António Guterres, Secretary-General of the United Nations and former Portuguese Prime Minister, gave substance and emotion to what has emerged as a contemporary central issue at the official opening of the United Nations Climate Change Conference (UN COP 27). The transfer of resources from rich to developing countries to address the climate crisis.
“We are on a highway to hell with our foot on the accelerator," said Guterres. "Our planet is approaching tipping points that will make climate chaos irreversible."
Until recently, such gatherings focused on raising funds for the global energy transition. However, as the effects of climate change become more visible, another type of resource becomes more critical.
Poor and vulnerable countries, which bear little responsibility for global warming but are particularly vulnerable to its disastrous consequences, have been insisting for months that the issue of "loss and damage" be officially included on the conference agenda.
Victims of floods, droughts, and social problems caused by decades of environmental abuse are among those in need of assistance. However, rich countries oppose a legal framework that requires them to compensate developing countries for unforeseeable tragedies.
Countries in the global North are primarily responsible for the carbon emissions that threaten the planet, while countries in the global South, particularly those in the tropics, bear the brunt of the consequences.
But how can we quantify the amount of responsibility each wealthy country bears for climate change caused by carbon-based energy?
The website Carbon Brief has done a detailed study on the subject. According to an unfulfilled promise made in 2009, rich countries would transfer $100 billion annually to developing countries as climate finance.
But Carbon Brief discovered that countries such as the United States, the United Kingdom, and Australia have not offset the amount of carbon they have released into the atmosphere for decades. They owe money.
We now have another complicating factor in the debate over "loss and damage" caused by climate change. The Ukraine war caused an energy and food crisis in Europe, resulting in higher inflation and tighter budgets.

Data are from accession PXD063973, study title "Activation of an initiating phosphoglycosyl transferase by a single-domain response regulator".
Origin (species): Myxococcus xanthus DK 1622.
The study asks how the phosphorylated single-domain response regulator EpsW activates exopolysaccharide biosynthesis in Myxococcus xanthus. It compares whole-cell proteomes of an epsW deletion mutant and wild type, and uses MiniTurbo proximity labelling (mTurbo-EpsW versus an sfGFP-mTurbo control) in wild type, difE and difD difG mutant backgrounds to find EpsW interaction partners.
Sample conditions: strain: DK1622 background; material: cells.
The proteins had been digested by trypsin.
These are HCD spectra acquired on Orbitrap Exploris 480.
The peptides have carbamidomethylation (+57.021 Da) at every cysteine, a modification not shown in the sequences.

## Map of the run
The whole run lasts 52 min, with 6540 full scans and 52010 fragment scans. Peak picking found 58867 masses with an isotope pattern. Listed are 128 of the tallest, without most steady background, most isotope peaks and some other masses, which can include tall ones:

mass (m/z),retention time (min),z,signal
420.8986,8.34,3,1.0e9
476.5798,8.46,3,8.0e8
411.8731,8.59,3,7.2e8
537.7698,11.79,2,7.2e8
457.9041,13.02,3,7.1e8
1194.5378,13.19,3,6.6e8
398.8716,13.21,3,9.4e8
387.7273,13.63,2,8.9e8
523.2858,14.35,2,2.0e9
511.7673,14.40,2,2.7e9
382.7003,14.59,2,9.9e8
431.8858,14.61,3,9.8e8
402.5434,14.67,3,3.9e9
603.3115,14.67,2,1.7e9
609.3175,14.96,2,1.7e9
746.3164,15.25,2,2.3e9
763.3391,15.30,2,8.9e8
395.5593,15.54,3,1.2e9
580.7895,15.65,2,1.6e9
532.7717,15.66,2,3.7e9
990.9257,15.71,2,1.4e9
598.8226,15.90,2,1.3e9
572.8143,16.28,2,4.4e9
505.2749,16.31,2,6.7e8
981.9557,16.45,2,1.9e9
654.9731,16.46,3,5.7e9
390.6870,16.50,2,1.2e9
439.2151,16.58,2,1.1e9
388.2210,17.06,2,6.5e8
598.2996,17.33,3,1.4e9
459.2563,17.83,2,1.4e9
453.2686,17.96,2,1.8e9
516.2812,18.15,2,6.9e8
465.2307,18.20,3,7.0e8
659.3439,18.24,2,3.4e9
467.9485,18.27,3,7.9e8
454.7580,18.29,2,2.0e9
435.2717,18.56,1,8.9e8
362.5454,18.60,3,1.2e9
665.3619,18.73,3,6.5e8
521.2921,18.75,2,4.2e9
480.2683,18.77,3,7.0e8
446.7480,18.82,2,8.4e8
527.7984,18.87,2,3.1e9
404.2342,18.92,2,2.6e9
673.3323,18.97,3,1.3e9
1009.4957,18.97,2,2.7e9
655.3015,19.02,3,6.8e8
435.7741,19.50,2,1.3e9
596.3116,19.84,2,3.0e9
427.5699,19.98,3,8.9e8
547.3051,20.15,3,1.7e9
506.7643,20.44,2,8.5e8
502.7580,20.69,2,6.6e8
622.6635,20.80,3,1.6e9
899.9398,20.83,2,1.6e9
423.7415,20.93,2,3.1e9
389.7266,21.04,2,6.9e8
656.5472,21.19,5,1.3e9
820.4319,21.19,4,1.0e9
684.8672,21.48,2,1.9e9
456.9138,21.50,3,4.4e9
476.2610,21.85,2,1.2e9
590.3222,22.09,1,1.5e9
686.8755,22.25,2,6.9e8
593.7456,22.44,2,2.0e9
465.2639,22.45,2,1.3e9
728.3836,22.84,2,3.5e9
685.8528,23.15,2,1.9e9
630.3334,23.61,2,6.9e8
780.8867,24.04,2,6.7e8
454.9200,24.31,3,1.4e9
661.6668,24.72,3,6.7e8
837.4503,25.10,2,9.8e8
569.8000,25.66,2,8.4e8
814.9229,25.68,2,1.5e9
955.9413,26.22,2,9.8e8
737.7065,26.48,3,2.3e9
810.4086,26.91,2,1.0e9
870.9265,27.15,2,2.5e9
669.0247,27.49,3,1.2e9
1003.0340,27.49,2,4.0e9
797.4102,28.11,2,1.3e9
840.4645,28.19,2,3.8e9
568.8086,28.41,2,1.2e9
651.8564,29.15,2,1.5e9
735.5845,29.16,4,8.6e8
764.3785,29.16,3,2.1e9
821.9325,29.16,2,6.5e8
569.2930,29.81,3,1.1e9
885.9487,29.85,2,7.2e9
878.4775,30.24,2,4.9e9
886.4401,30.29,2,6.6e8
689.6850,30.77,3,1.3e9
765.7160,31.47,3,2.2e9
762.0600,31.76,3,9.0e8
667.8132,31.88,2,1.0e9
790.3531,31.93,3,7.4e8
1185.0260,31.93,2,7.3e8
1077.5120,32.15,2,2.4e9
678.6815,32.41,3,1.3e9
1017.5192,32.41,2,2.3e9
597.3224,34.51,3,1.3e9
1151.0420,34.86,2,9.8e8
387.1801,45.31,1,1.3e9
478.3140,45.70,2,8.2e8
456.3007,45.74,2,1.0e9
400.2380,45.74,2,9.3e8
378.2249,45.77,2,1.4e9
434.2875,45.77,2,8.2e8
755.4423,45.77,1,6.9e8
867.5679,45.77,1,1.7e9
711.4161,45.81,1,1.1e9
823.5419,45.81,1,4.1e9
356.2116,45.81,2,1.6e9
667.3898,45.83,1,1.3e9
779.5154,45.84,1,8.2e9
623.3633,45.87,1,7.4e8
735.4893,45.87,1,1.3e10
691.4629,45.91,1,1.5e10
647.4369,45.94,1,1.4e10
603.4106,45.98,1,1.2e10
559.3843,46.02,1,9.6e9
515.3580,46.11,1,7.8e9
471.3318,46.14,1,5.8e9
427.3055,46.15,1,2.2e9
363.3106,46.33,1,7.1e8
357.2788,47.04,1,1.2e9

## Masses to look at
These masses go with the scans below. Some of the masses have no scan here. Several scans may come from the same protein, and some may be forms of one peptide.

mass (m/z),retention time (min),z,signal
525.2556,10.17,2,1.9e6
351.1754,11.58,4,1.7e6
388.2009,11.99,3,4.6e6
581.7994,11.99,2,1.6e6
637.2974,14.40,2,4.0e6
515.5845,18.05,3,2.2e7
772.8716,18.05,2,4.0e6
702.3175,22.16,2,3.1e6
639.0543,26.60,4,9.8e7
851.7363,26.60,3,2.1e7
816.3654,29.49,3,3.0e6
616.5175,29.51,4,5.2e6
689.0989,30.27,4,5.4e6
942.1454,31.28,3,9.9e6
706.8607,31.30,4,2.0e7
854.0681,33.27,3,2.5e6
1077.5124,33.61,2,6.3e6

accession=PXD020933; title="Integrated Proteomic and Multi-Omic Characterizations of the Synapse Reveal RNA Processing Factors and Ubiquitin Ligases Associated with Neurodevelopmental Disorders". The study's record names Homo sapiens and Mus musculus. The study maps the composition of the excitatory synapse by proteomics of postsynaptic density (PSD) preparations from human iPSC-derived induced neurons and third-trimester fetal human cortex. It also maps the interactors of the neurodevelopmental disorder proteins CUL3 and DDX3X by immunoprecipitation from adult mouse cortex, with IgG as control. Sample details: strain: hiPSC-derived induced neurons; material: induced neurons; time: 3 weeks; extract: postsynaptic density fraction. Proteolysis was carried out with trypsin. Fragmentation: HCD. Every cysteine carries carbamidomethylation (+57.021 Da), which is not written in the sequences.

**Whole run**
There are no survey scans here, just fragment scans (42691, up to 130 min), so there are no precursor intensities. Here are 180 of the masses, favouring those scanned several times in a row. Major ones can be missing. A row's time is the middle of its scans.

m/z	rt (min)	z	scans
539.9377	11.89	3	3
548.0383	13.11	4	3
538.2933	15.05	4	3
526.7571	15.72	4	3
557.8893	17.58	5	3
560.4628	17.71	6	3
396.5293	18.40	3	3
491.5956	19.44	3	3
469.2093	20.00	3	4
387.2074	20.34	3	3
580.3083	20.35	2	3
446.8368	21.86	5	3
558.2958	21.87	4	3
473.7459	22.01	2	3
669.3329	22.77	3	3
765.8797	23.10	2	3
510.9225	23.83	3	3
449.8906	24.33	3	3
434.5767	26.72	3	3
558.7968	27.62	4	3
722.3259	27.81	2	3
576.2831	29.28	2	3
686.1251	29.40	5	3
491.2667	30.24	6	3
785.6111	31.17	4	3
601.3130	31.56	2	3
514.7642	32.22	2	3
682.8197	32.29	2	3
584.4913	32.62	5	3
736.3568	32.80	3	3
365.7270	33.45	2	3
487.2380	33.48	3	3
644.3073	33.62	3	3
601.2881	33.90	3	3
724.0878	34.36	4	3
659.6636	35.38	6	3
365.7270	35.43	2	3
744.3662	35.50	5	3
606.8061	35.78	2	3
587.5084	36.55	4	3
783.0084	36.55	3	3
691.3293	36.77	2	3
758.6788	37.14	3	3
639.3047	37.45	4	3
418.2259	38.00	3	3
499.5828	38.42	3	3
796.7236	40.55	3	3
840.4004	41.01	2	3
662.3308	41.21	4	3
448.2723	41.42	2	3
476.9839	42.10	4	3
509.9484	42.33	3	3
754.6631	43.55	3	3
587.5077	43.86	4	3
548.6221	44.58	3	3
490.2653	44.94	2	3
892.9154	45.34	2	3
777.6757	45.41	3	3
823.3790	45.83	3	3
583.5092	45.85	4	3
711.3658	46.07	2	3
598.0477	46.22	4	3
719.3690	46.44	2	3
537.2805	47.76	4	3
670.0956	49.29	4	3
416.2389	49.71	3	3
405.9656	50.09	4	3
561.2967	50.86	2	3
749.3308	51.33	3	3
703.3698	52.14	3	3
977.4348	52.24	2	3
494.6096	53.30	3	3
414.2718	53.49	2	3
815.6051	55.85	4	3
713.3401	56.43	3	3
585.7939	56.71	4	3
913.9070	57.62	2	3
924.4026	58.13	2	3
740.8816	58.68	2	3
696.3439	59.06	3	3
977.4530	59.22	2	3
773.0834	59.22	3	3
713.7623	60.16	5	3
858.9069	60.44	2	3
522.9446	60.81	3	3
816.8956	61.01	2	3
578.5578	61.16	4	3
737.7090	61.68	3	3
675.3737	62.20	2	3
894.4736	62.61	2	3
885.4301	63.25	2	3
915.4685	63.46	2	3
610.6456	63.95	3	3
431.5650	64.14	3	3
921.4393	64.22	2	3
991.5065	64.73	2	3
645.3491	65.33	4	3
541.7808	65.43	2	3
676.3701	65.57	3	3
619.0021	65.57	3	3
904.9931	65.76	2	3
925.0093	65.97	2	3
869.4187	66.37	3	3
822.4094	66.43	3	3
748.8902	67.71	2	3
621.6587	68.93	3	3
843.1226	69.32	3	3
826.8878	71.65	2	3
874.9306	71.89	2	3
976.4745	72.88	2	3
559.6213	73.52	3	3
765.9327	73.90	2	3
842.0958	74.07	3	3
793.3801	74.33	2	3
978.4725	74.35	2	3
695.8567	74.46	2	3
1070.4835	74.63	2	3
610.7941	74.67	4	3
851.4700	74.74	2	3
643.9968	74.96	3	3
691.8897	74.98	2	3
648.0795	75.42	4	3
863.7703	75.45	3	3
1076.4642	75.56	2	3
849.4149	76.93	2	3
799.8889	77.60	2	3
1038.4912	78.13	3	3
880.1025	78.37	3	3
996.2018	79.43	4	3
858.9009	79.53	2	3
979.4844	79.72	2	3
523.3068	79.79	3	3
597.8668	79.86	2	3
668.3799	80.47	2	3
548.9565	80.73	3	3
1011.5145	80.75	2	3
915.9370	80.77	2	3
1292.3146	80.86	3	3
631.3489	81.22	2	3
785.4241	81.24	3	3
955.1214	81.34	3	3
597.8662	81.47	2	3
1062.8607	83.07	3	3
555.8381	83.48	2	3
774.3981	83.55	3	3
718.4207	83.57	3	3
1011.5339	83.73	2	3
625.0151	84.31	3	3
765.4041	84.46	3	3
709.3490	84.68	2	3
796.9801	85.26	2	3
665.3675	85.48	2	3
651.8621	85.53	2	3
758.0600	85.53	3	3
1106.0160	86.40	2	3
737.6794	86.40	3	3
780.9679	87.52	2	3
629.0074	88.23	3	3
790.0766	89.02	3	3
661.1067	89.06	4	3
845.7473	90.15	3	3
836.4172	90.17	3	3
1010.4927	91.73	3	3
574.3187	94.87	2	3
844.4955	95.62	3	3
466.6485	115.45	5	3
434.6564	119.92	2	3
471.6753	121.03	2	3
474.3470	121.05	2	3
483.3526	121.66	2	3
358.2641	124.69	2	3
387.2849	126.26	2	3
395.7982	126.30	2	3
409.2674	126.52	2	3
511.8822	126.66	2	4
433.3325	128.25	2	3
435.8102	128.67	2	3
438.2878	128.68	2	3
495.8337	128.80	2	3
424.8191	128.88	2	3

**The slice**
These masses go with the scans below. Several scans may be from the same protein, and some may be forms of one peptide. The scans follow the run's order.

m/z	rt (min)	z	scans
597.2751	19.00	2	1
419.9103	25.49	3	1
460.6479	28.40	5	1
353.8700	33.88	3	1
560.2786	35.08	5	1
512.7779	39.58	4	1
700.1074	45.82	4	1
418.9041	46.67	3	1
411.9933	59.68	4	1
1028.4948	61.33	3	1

Worse, the transition to clean energy under the terms of the "European Green Deal" has been jeopardized. Fossil fuel consumption has skyrocketed, multiplying oil companies' profits, and coal-fired power is being used again to reduce reliance on Russian gas.
Except for China, developing and emerging countries will require more than US$ 2 trillion per year to combat climate change, according to a report requested by the Presidency of the Climate Conference (COP-27) and released on Tuesday 8th.
The current level of investment in emerging and developing economies (excluding China) exceeds $500 billion. The total should reach $2.4 trillion annually by 2030, which could help with the Paris Agreement's most ambitious goal of limiting global warming to +1.5°C above pre-industrial levels.
International investors, developed countries, or multilateral institutions should contribute approximately US$ 1 trillion to the total amount. The remainder would come from the economies of those countries, either private or public.
Brazil, India, South Africa, Indonesia, and Vietnam are emerging countries that have experienced rapid growth in recent decades. China, the world's second-largest economy and the largest emitter of greenhouse gasses is a different case.
If we are to have a chance of limiting global warming to a manageable level, greenhouse gas emissions must be reduced by 45% by 2030. With current policies, however, a catastrophic +2.8°C is still on the way.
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